Muramatsu, M., E-mail: m-mura@nirs.go.jp; Hojo, S.; Iwata, Y.; Katagiri, K.; Sakamoto, Y.; Kitagawa, A. [National Institute of Radiological Sciences (NIRS), 4-9-1 Anagawa, Inage, Chiba 263-8555 (Japan); Takahashi, N. [Sumitomo Heavy Industries, Ltd., 19 Natsushima, Yokosuka, Kanagawa 237-8555 (Japan); Sasaki, N.; Fukushima, K.; Takahashi, K.; Suzuki, T.; Sasano, T. [Accelerator Engineering Corporation, 3-8-5 Konakadai, Inage, Chiba 263-0043 (Japan); Uchida, T.; Yoshida, Y. [Bio-Nano Electronics Research Centre, Toyo University, 2100 Kujirai, Kawagoe-shi, Saitama 350-8585 (Japan); Hagino, S.; Nishiokada, T.; Kato, Y. [Graduate School of Engineering, Osaka University, 2-1 Yamada-oka, Suita-shi, Osaka 565-0871 (Japan)

    2016-02-15

    There is a desire that a carbon-ion radiotherapy facility will produce various ion species for fundamental research. Although the present Kei2-type ion sources are dedicated for the carbon-ion production, a future ion source is expected that could provide: (1) carbon-ion production for medical use, (2) various ions with a charge-to-mass ratio of 1/3 for the existing Linac injector, and (3) low cost for modification. A prototype compact electron cyclotron resonance (ECR) ion source, named Kei3, based on the Kei series has been developed to correspond to the Kei2 type and to produce these various ions at the National Institute of Radiological Sciences (NIRS). The Kei3 has an outer diameter of 280 mm and a length of 1120 mm. The magnetic field is formed by the same permanent magnet as Kei2. The movable extraction electrode has been installed in order to optimize the beam extraction with various current densities. The gas-injection side of the vacuum chamber has enough space for an oven system. We measured dependence of microwave frequency, extraction voltage, and puller position. Charge state distributions of helium, carbon, nitrogen, oxygen, and neon were also measured.

  2. Development of intense high-energy noble gas ion beams from in-terminal ion injector of tandem accelerator using an ECR ion source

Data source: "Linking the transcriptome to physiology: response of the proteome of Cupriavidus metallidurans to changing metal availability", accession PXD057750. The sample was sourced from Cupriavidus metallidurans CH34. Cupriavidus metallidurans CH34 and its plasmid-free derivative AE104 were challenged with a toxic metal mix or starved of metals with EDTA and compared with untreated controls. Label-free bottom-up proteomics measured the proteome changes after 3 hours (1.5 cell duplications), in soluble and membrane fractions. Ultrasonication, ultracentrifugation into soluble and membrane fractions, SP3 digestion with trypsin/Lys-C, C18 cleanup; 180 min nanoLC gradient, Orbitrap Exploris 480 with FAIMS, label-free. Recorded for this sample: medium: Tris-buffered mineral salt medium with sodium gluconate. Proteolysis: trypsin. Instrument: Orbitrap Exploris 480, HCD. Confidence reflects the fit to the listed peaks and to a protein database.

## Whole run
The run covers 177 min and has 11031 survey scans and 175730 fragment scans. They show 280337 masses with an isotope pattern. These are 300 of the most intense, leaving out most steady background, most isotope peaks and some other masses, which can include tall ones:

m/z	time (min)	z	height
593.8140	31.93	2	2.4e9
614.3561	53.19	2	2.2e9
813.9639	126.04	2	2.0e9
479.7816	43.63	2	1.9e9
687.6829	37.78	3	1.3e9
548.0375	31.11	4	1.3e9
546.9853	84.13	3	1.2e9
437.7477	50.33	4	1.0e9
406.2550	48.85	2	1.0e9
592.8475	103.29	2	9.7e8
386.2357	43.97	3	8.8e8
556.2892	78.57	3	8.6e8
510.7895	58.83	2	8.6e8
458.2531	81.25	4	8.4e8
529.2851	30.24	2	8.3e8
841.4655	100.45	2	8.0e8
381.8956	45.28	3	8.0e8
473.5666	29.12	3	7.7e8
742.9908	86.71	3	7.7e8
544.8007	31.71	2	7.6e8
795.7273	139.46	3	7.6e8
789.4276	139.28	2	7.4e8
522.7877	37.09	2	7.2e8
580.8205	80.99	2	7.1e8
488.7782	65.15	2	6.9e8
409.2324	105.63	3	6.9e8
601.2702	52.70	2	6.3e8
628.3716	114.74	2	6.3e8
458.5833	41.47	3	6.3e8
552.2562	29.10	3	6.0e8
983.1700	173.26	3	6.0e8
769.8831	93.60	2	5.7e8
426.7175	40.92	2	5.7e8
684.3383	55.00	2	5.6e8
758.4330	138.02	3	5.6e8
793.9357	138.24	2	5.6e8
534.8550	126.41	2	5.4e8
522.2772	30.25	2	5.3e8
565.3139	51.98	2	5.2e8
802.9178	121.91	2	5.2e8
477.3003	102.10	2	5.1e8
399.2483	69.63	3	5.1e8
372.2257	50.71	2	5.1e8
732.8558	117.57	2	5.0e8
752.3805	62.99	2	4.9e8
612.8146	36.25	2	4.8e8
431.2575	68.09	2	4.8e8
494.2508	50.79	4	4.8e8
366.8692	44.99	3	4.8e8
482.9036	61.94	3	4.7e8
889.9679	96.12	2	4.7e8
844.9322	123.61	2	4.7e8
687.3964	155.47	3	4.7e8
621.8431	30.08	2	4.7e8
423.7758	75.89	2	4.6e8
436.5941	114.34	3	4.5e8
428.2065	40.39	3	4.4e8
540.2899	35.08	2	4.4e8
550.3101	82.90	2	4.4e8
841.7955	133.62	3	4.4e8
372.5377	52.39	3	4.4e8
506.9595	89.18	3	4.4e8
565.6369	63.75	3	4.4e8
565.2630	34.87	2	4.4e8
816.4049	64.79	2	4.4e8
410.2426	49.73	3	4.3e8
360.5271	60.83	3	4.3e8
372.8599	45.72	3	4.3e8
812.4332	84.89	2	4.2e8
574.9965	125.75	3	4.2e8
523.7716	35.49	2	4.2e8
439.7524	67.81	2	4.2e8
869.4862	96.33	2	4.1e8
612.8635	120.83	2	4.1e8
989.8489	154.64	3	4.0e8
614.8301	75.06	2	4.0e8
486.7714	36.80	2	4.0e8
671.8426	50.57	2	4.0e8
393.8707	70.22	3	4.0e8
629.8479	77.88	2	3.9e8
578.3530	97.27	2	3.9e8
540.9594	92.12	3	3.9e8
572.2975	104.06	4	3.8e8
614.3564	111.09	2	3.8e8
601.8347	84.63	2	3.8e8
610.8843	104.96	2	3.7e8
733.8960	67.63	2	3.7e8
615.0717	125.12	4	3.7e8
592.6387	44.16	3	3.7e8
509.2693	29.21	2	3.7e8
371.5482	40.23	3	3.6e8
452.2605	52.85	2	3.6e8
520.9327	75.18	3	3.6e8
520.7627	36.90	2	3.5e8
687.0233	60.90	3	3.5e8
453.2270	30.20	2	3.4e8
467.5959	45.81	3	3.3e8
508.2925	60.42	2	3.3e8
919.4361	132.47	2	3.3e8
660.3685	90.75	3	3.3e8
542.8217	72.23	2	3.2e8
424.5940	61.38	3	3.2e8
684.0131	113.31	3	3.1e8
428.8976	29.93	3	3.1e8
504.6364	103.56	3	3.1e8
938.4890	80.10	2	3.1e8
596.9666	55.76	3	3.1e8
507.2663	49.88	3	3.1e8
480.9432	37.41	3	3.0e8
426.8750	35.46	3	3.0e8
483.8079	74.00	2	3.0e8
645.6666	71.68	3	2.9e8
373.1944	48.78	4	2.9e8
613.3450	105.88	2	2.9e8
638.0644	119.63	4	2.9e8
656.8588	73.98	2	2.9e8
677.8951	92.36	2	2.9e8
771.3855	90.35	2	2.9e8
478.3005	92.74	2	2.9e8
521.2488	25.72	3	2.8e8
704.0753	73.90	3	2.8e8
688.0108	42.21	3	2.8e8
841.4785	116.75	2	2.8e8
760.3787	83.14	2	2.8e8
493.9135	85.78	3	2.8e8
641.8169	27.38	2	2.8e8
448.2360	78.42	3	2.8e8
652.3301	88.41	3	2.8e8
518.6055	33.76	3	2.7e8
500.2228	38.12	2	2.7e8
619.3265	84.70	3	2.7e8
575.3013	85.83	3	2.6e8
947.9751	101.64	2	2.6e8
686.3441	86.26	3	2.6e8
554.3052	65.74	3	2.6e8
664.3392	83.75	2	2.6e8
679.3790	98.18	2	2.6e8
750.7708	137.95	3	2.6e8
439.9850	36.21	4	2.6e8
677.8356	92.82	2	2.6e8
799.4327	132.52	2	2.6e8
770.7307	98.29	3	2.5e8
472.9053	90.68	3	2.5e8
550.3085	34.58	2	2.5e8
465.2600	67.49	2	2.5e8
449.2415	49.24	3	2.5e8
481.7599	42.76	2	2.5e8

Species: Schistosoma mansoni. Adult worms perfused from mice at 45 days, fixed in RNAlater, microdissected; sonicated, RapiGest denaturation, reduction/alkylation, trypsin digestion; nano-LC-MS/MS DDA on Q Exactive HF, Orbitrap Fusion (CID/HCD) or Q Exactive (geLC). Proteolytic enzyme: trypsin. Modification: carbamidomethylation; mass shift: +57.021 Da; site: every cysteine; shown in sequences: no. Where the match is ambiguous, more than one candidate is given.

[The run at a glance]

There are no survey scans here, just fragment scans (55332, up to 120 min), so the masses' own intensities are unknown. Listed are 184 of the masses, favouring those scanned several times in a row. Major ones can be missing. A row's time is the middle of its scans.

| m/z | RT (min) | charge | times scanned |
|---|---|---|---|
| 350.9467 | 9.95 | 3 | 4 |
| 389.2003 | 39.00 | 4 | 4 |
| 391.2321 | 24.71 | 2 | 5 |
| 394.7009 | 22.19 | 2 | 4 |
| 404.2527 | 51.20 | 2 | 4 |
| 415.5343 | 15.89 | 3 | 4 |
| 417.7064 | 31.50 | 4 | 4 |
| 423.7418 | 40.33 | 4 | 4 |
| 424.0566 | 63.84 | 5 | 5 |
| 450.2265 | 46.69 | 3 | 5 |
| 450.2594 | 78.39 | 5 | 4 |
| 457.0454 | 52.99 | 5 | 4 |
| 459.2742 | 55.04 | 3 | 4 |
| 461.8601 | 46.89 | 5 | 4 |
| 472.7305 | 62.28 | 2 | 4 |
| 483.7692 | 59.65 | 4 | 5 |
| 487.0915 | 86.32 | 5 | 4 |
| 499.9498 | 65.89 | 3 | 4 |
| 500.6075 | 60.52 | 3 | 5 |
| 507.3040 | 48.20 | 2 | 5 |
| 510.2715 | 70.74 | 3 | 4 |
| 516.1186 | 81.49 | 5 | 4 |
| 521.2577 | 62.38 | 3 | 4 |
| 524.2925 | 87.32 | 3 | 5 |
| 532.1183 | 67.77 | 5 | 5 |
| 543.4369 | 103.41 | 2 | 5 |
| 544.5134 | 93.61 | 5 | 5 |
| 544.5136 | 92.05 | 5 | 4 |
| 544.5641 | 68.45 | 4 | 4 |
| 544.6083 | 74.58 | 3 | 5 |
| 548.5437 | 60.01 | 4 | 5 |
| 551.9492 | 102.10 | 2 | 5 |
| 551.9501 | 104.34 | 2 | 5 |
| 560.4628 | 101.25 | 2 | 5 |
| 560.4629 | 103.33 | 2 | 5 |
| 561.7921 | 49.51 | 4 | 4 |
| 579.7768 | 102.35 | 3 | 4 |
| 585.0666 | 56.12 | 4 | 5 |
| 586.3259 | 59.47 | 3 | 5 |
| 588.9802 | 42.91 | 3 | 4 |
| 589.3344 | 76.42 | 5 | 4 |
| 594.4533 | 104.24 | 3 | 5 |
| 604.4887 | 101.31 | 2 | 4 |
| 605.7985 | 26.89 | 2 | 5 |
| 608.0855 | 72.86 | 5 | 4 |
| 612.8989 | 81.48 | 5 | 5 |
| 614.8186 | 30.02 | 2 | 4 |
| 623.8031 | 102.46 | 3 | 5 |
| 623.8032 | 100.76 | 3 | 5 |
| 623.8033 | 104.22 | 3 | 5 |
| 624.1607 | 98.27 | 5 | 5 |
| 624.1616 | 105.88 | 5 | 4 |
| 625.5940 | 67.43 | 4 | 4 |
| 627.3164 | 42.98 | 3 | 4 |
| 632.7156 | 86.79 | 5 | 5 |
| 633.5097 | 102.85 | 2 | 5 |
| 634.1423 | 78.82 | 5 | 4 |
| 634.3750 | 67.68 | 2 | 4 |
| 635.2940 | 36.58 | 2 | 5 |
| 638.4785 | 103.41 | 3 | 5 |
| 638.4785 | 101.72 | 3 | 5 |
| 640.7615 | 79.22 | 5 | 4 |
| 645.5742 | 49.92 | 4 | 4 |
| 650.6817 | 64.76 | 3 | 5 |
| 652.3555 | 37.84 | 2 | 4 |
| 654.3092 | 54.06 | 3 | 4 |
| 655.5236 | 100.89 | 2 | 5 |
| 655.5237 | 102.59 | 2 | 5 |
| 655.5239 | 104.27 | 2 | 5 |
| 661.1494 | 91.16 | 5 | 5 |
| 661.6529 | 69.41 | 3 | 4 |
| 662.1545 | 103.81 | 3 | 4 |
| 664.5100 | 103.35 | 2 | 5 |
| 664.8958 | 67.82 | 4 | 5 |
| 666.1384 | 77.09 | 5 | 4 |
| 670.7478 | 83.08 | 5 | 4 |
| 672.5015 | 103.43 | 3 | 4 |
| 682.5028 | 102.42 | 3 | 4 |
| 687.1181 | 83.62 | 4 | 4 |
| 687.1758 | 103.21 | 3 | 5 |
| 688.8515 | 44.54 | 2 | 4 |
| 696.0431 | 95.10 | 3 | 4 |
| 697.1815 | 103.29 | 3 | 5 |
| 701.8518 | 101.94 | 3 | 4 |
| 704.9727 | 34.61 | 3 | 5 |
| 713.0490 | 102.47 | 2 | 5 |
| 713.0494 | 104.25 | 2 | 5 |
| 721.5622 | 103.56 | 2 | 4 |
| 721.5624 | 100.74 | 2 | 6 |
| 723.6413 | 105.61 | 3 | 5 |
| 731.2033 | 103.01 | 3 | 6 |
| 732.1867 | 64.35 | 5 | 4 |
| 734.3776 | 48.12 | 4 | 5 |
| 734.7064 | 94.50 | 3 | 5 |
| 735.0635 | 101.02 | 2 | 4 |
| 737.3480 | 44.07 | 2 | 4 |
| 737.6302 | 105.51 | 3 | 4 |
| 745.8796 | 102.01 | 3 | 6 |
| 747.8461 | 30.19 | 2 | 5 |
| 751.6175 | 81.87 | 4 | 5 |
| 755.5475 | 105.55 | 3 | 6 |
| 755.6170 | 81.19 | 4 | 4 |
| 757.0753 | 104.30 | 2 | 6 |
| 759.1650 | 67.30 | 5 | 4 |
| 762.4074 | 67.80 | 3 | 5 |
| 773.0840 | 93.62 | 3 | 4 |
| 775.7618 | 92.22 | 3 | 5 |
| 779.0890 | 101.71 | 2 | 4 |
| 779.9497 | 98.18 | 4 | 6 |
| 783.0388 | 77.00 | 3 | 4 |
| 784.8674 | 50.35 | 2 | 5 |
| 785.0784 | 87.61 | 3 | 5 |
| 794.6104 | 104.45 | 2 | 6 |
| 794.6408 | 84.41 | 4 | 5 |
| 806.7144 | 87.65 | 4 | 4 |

Energy Technology Data Exchange (ETDEWEB)

    Matsuda, M., E-mail: matsuda.makoto@jaea.go.jp [Japan Atomic Energy Agency (JAEA), Tokai Research and Development Center, 2-4 Shirakata-shirane, Tokai, Naka, Ibaraki 319-1195 (Japan); Nakanoya, T.; Hanashima, S.; Takeuchi, S. [Japan Atomic Energy Agency (JAEA), Tokai Research and Development Center, 2-4 Shirakata-shirane, Tokai, Naka, Ibaraki 319-1195 (Japan)

    2011-10-21

    An ECRIS-based heavy ion injector was constructed in the high-voltage terminal of JAEA-Tokai Tandem Accelerator to develop new beam species of highly charged noble gas ions. This work was associated with a lot of development to operate the ion source on the 20UR Pelletron high voltage terminal in high pressure SF{sub 6} gas environment. Highly charged ions of N, O, Ne, Ar, Kr and Xe have been accelerated satisfactorily. Operating data integrated during many years long beam delivery service are summarized.

  3. Production of Endohedral Fullerenes by Ion Implantation

    Energy Technology Data Exchange (ETDEWEB)

    Diener, M.D.; Alford, J. M.; Mirzadeh, S.

    2007-05-31

    The empty interior cavity of fullerenes has long been touted for containment of radionuclides during in vivo transport, during radioimmunotherapy (RIT) and radioimaging for example. As the chemistry required to open a hole in fullerene is complex and exceedingly unlikely to occur in vivo, and conformational stability of the fullerene cage is absolute, atoms trapped within fullerenes can only be released during extremely energetic events. Encapsulating radionuclides in fullerenes could therefore potentially eliminate undesired toxicity resulting from leakage and catabolism of radionuclides administered with other techniques. At the start of this project however, methods for production of transition metal and p-electron metal endohedral fullerenes were completely unknown, and only one method for production of endohedral radiofullerenes was known. They therefore investigated three different methods for the production of therapeutically useful endohedral metallofullerenes: (1) implantation of ions using the high intensity ion beam at the Oak Ridge National Laboratory (ORNL) Surface Modification and Characterization Research Center (SMAC) and fullerenes as the target; (2) implantation of ions using the recoil energy following alpha decay; and (3) implantation of ions using the recoil energy following neutron capture, using ORNL's High Flux Isotope Reactor (HFIR) as a thermal neutron source. While they were unable to obtain evidence of successful implantation using the ion beam at SMAC, recoil following alpha decay and neutron capture were both found to be economically viable methods for the production of therapeutically useful radiofullerenes. In this report, the procedures for preparing fullerenes containing the isotopes {sup 212}Pb, {sup 212}Bi, {sup 213}Bi, and {sup 177}Lu are described. None of these endohedral fullerenes had ever previously been prepared, and all of these radioisotopes are actively under investigation for RIT. Additionally, the chemistry for